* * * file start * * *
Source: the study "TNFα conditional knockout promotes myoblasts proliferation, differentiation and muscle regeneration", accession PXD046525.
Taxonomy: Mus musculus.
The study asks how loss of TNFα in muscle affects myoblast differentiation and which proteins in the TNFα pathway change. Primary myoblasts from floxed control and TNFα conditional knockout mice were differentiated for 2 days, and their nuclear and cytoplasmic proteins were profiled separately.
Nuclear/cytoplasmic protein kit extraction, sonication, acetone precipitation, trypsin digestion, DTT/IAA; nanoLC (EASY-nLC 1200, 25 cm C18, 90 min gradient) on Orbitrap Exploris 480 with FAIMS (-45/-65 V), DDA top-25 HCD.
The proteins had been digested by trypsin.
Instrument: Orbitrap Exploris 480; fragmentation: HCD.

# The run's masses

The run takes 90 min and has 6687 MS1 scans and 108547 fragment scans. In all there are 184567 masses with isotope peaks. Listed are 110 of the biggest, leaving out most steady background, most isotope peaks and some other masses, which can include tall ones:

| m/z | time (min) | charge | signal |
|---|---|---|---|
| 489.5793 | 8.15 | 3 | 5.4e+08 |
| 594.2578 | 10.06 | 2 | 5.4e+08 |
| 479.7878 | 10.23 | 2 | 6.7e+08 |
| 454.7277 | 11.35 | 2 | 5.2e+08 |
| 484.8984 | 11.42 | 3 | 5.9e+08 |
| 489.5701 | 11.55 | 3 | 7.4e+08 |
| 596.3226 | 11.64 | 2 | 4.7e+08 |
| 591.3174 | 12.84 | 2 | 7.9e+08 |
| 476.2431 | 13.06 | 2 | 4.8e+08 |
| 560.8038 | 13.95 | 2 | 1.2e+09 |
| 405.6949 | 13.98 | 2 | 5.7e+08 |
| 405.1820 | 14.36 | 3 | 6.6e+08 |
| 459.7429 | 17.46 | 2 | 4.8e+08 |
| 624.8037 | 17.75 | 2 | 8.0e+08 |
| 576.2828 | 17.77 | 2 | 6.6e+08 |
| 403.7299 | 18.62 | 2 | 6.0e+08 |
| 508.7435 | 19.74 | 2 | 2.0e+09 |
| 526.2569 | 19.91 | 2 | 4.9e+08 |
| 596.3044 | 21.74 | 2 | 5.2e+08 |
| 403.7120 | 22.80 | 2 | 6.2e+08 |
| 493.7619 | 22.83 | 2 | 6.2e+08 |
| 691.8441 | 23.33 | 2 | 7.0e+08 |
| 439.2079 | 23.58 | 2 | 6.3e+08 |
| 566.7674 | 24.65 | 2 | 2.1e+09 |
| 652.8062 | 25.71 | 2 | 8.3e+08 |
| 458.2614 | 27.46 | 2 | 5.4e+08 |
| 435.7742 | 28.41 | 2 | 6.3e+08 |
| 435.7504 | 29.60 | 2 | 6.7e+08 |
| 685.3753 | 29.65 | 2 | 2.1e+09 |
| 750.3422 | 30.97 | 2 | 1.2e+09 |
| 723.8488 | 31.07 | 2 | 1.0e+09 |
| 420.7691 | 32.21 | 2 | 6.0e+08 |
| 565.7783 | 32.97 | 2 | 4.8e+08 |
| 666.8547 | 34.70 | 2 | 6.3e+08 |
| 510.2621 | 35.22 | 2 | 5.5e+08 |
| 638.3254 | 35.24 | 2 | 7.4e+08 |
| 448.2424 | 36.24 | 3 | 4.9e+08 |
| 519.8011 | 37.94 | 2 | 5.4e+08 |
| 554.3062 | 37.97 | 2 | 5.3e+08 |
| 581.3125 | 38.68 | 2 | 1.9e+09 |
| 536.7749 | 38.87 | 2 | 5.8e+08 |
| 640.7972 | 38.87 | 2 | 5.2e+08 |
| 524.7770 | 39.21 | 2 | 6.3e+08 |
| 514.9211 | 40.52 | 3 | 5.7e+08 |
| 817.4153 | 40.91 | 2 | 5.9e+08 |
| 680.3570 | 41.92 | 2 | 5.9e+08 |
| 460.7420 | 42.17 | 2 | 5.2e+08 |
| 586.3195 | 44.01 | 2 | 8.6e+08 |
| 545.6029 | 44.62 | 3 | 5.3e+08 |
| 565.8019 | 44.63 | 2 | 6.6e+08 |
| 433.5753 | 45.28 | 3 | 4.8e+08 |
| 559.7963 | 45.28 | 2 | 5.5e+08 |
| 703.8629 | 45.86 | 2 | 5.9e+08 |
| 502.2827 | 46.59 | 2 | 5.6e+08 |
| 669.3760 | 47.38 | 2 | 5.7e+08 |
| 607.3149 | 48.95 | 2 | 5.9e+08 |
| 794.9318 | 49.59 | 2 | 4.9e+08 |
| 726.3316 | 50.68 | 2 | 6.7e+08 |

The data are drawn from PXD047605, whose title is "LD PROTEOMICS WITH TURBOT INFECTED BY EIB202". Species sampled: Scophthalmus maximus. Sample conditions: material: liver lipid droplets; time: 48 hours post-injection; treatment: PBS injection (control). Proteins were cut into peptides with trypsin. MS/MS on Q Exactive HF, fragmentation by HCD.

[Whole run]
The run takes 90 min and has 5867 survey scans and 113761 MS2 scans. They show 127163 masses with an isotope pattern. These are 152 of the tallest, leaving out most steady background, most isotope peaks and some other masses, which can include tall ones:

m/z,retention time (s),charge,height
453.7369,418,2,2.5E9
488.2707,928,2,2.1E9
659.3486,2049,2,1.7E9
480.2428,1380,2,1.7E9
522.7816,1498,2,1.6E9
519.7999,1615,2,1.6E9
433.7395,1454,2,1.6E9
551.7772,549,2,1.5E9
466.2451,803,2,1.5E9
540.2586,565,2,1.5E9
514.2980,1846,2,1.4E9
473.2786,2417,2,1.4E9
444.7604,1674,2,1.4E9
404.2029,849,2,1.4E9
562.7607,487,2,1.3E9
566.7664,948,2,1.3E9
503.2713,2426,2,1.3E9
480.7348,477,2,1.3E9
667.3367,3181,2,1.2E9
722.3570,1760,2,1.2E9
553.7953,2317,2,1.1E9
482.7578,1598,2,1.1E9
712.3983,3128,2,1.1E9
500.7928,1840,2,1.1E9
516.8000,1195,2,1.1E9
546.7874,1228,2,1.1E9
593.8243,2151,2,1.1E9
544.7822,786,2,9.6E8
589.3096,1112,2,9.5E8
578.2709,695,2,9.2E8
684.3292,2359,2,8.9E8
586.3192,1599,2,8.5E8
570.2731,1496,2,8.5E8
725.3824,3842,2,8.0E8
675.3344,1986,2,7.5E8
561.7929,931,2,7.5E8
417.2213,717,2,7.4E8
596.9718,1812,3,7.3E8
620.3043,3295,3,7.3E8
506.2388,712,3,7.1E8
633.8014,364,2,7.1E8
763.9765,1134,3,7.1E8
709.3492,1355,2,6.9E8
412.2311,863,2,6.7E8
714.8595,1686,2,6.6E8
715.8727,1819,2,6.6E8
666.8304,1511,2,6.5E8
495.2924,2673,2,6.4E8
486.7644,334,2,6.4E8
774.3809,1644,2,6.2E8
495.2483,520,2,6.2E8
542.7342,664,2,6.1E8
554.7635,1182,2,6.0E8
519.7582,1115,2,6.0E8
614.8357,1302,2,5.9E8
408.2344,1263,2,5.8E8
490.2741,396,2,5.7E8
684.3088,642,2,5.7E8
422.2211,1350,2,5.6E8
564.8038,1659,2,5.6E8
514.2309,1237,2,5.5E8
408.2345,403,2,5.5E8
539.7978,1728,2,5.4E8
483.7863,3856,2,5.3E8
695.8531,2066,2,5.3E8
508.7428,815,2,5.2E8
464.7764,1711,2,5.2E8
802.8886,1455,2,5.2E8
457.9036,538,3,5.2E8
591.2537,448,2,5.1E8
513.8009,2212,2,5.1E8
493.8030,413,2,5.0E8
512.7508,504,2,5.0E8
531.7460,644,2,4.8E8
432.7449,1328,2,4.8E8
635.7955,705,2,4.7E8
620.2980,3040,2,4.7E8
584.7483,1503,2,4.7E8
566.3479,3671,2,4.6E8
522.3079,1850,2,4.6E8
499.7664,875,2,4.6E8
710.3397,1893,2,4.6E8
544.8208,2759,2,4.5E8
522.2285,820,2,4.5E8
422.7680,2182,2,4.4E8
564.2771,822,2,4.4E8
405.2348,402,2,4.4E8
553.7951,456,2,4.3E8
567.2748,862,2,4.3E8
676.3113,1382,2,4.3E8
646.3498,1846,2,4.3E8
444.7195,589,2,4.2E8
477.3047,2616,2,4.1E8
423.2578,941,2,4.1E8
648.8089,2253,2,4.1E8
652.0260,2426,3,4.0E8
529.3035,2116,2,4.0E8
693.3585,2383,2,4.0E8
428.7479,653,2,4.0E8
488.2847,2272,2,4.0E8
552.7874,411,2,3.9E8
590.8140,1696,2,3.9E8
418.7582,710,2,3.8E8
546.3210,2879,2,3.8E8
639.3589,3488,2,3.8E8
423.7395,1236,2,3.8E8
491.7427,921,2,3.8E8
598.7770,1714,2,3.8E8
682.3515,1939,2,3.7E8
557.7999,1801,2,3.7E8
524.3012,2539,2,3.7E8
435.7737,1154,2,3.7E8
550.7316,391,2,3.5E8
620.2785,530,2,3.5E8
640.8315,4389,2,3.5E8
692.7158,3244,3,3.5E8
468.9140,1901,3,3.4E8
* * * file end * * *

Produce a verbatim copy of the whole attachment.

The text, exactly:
Source: the study "TNFα conditional knockout promotes myoblasts proliferation, differentiation and muscle regeneration", accession PXD046525.
Taxonomy: Mus musculus.
The study asks how loss of TNFα in muscle affects myoblast differentiation and which proteins in the TNFα pathway change. Primary myoblasts from floxed control and TNFα conditional knockout mice were differentiated for 2 days, and their nuclear and cytoplasmic proteins were profiled separately.
Nuclear/cytoplasmic protein kit extraction, sonication, acetone precipitation, trypsin digestion, DTT/IAA; nanoLC (EASY-nLC 1200, 25 cm C18, 90 min gradient) on Orbitrap Exploris 480 with FAIMS (-45/-65 V), DDA top-25 HCD.
The proteins had been digested by trypsin.
Instrument: Orbitrap Exploris 480; fragmentation: HCD.

# The run's masses

The run takes 90 min and has 6687 MS1 scans and 108547 fragment scans. In all there are 184567 masses with isotope peaks. Listed are 110 of the biggest, leaving out most steady background, most isotope peaks and some other masses, which can include tall ones:

| m/z | time (min) | charge | signal |
|---|---|---|---|
| 489.5793 | 8.15 | 3 | 5.4e+08 |
| 594.2578 | 10.06 | 2 | 5.4e+08 |
| 479.7878 | 10.23 | 2 | 6.7e+08 |
| 454.7277 | 11.35 | 2 | 5.2e+08 |
| 484.8984 | 11.42 | 3 | 5.9e+08 |
| 489.5701 | 11.55 | 3 | 7.4e+08 |
| 596.3226 | 11.64 | 2 | 4.7e+08 |
| 591.3174 | 12.84 | 2 | 7.9e+08 |
| 476.2431 | 13.06 | 2 | 4.8e+08 |
| 560.8038 | 13.95 | 2 | 1.2e+09 |
| 405.6949 | 13.98 | 2 | 5.7e+08 |
| 405.1820 | 14.36 | 3 | 6.6e+08 |
| 459.7429 | 17.46 | 2 | 4.8e+08 |
| 624.8037 | 17.75 | 2 | 8.0e+08 |
| 576.2828 | 17.77 | 2 | 6.6e+08 |
| 403.7299 | 18.62 | 2 | 6.0e+08 |
| 508.7435 | 19.74 | 2 | 2.0e+09 |
| 526.2569 | 19.91 | 2 | 4.9e+08 |
| 596.3044 | 21.74 | 2 | 5.2e+08 |
| 403.7120 | 22.80 | 2 | 6.2e+08 |
| 493.7619 | 22.83 | 2 | 6.2e+08 |
| 691.8441 | 23.33 | 2 | 7.0e+08 |
| 439.2079 | 23.58 | 2 | 6.3e+08 |
| 566.7674 | 24.65 | 2 | 2.1e+09 |
| 652.8062 | 25.71 | 2 | 8.3e+08 |
| 458.2614 | 27.46 | 2 | 5.4e+08 |
| 435.7742 | 28.41 | 2 | 6.3e+08 |
| 435.7504 | 29.60 | 2 | 6.7e+08 |
| 685.3753 | 29.65 | 2 | 2.1e+09 |
| 750.3422 | 30.97 | 2 | 1.2e+09 |
| 723.8488 | 31.07 | 2 | 1.0e+09 |
| 420.7691 | 32.21 | 2 | 6.0e+08 |
| 565.7783 | 32.97 | 2 | 4.8e+08 |
| 666.8547 | 34.70 | 2 | 6.3e+08 |
| 510.2621 | 35.22 | 2 | 5.5e+08 |
| 638.3254 | 35.24 | 2 | 7.4e+08 |
| 448.2424 | 36.24 | 3 | 4.9e+08 |
| 519.8011 | 37.94 | 2 | 5.4e+08 |
| 554.3062 | 37.97 | 2 | 5.3e+08 |
| 581.3125 | 38.68 | 2 | 1.9e+09 |
| 536.7749 | 38.87 | 2 | 5.8e+08 |
| 640.7972 | 38.87 | 2 | 5.2e+08 |
| 524.7770 | 39.21 | 2 | 6.3e+08 |
| 514.9211 | 40.52 | 3 | 5.7e+08 |
| 817.4153 | 40.91 | 2 | 5.9e+08 |
| 680.3570 | 41.92 | 2 | 5.9e+08 |
| 460.7420 | 42.17 | 2 | 5.2e+08 |
| 586.3195 | 44.01 | 2 | 8.6e+08 |
| 545.6029 | 44.62 | 3 | 5.3e+08 |
| 565.8019 | 44.63 | 2 | 6.6e+08 |
| 433.5753 | 45.28 | 3 | 4.8e+08 |
| 559.7963 | 45.28 | 2 | 5.5e+08 |
| 703.8629 | 45.86 | 2 | 5.9e+08 |
| 502.2827 | 46.59 | 2 | 5.6e+08 |
| 669.3760 | 47.38 | 2 | 5.7e+08 |
| 607.3149 | 48.95 | 2 | 5.9e+08 |
| 794.9318 | 49.59 | 2 | 4.9e+08 |
| 726.3316 | 50.68 | 2 | 6.7e+08 |

The data are drawn from PXD047605, whose title is "LD PROTEOMICS WITH TURBOT INFECTED BY EIB202". Species sampled: Scophthalmus maximus. Sample conditions: material: liver lipid droplets; time: 48 hours post-injection; treatment: PBS injection (control). Proteins were cut into peptides with trypsin. MS/MS on Q Exactive HF, fragmentation by HCD.

[Whole run]
The run takes 90 min and has 5867 survey scans and 113761 MS2 scans. They show 127163 masses with an isotope pattern. These are 152 of the tallest, leaving out most steady background, most isotope peaks and some other masses, which can include tall ones:

m/z,retention time (s),charge,height
453.7369,418,2,2.5E9
488.2707,928,2,2.1E9
659.3486,2049,2,1.7E9
480.2428,1380,2,1.7E9
522.7816,1498,2,1.6E9
519.7999,1615,2,1.6E9
433.7395,1454,2,1.6E9
551.7772,549,2,1.5E9
466.2451,803,2,1.5E9
540.2586,565,2,1.5E9
514.2980,1846,2,1.4E9
473.2786,2417,2,1.4E9
444.7604,1674,2,1.4E9
404.2029,849,2,1.4E9
562.7607,487,2,1.3E9
566.7664,948,2,1.3E9
503.2713,2426,2,1.3E9
480.7348,477,2,1.3E9
667.3367,3181,2,1.2E9
722.3570,1760,2,1.2E9
553.7953,2317,2,1.1E9
482.7578,1598,2,1.1E9
712.3983,3128,2,1.1E9
500.7928,1840,2,1.1E9
516.8000,1195,2,1.1E9
546.7874,1228,2,1.1E9
593.8243,2151,2,1.1E9
544.7822,786,2,9.6E8
589.3096,1112,2,9.5E8
578.2709,695,2,9.2E8
684.3292,2359,2,8.9E8
586.3192,1599,2,8.5E8
570.2731,1496,2,8.5E8
725.3824,3842,2,8.0E8
675.3344,1986,2,7.5E8
561.7929,931,2,7.5E8
417.2213,717,2,7.4E8
596.9718,1812,3,7.3E8
620.3043,3295,3,7.3E8
506.2388,712,3,7.1E8
633.8014,364,2,7.1E8
763.9765,1134,3,7.1E8
709.3492,1355,2,6.9E8
412.2311,863,2,6.7E8
714.8595,1686,2,6.6E8
715.8727,1819,2,6.6E8
666.8304,1511,2,6.5E8
495.2924,2673,2,6.4E8
486.7644,334,2,6.4E8
774.3809,1644,2,6.2E8
495.2483,520,2,6.2E8
542.7342,664,2,6.1E8
554.7635,1182,2,6.0E8
519.7582,1115,2,6.0E8
614.8357,1302,2,5.9E8
408.2344,1263,2,5.8E8
490.2741,396,2,5.7E8
684.3088,642,2,5.7E8
422.2211,1350,2,5.6E8
564.8038,1659,2,5.6E8
514.2309,1237,2,5.5E8
408.2345,403,2,5.5E8
539.7978,1728,2,5.4E8
483.7863,3856,2,5.3E8
695.8531,2066,2,5.3E8
508.7428,815,2,5.2E8
464.7764,1711,2,5.2E8
802.8886,1455,2,5.2E8
457.9036,538,3,5.2E8
591.2537,448,2,5.1E8
513.8009,2212,2,5.1E8
493.8030,413,2,5.0E8
512.7508,504,2,5.0E8
531.7460,644,2,4.8E8
432.7449,1328,2,4.8E8
635.7955,705,2,4.7E8
620.2980,3040,2,4.7E8
584.7483,1503,2,4.7E8
566.3479,3671,2,4.6E8
522.3079,1850,2,4.6E8
499.7664,875,2,4.6E8
710.3397,1893,2,4.6E8
544.8208,2759,2,4.5E8
522.2285,820,2,4.5E8
422.7680,2182,2,4.4E8
564.2771,822,2,4.4E8
405.2348,402,2,4.4E8
553.7951,456,2,4.3E8
567.2748,862,2,4.3E8
676.3113,1382,2,4.3E8
646.3498,1846,2,4.3E8
444.7195,589,2,4.2E8
477.3047,2616,2,4.1E8
423.2578,941,2,4.1E8
648.8089,2253,2,4.1E8
652.0260,2426,3,4.0E8
529.3035,2116,2,4.0E8
693.3585,2383,2,4.0E8
428.7479,653,2,4.0E8
488.2847,2272,2,4.0E8
552.7874,411,2,3.9E8
590.8140,1696,2,3.9E8
418.7582,710,2,3.8E8
546.3210,2879,2,3.8E8
639.3589,3488,2,3.8E8
423.7395,1236,2,3.8E8
491.7427,921,2,3.8E8
598.7770,1714,2,3.8E8
682.3515,1939,2,3.7E8
557.7999,1801,2,3.7E8
524.3012,2539,2,3.7E8
435.7737,1154,2,3.7E8
550.7316,391,2,3.5E8
620.2785,530,2,3.5E8
640.8315,4389,2,3.5E8
692.7158,3244,3,3.5E8
468.9140,1901,3,3.4E8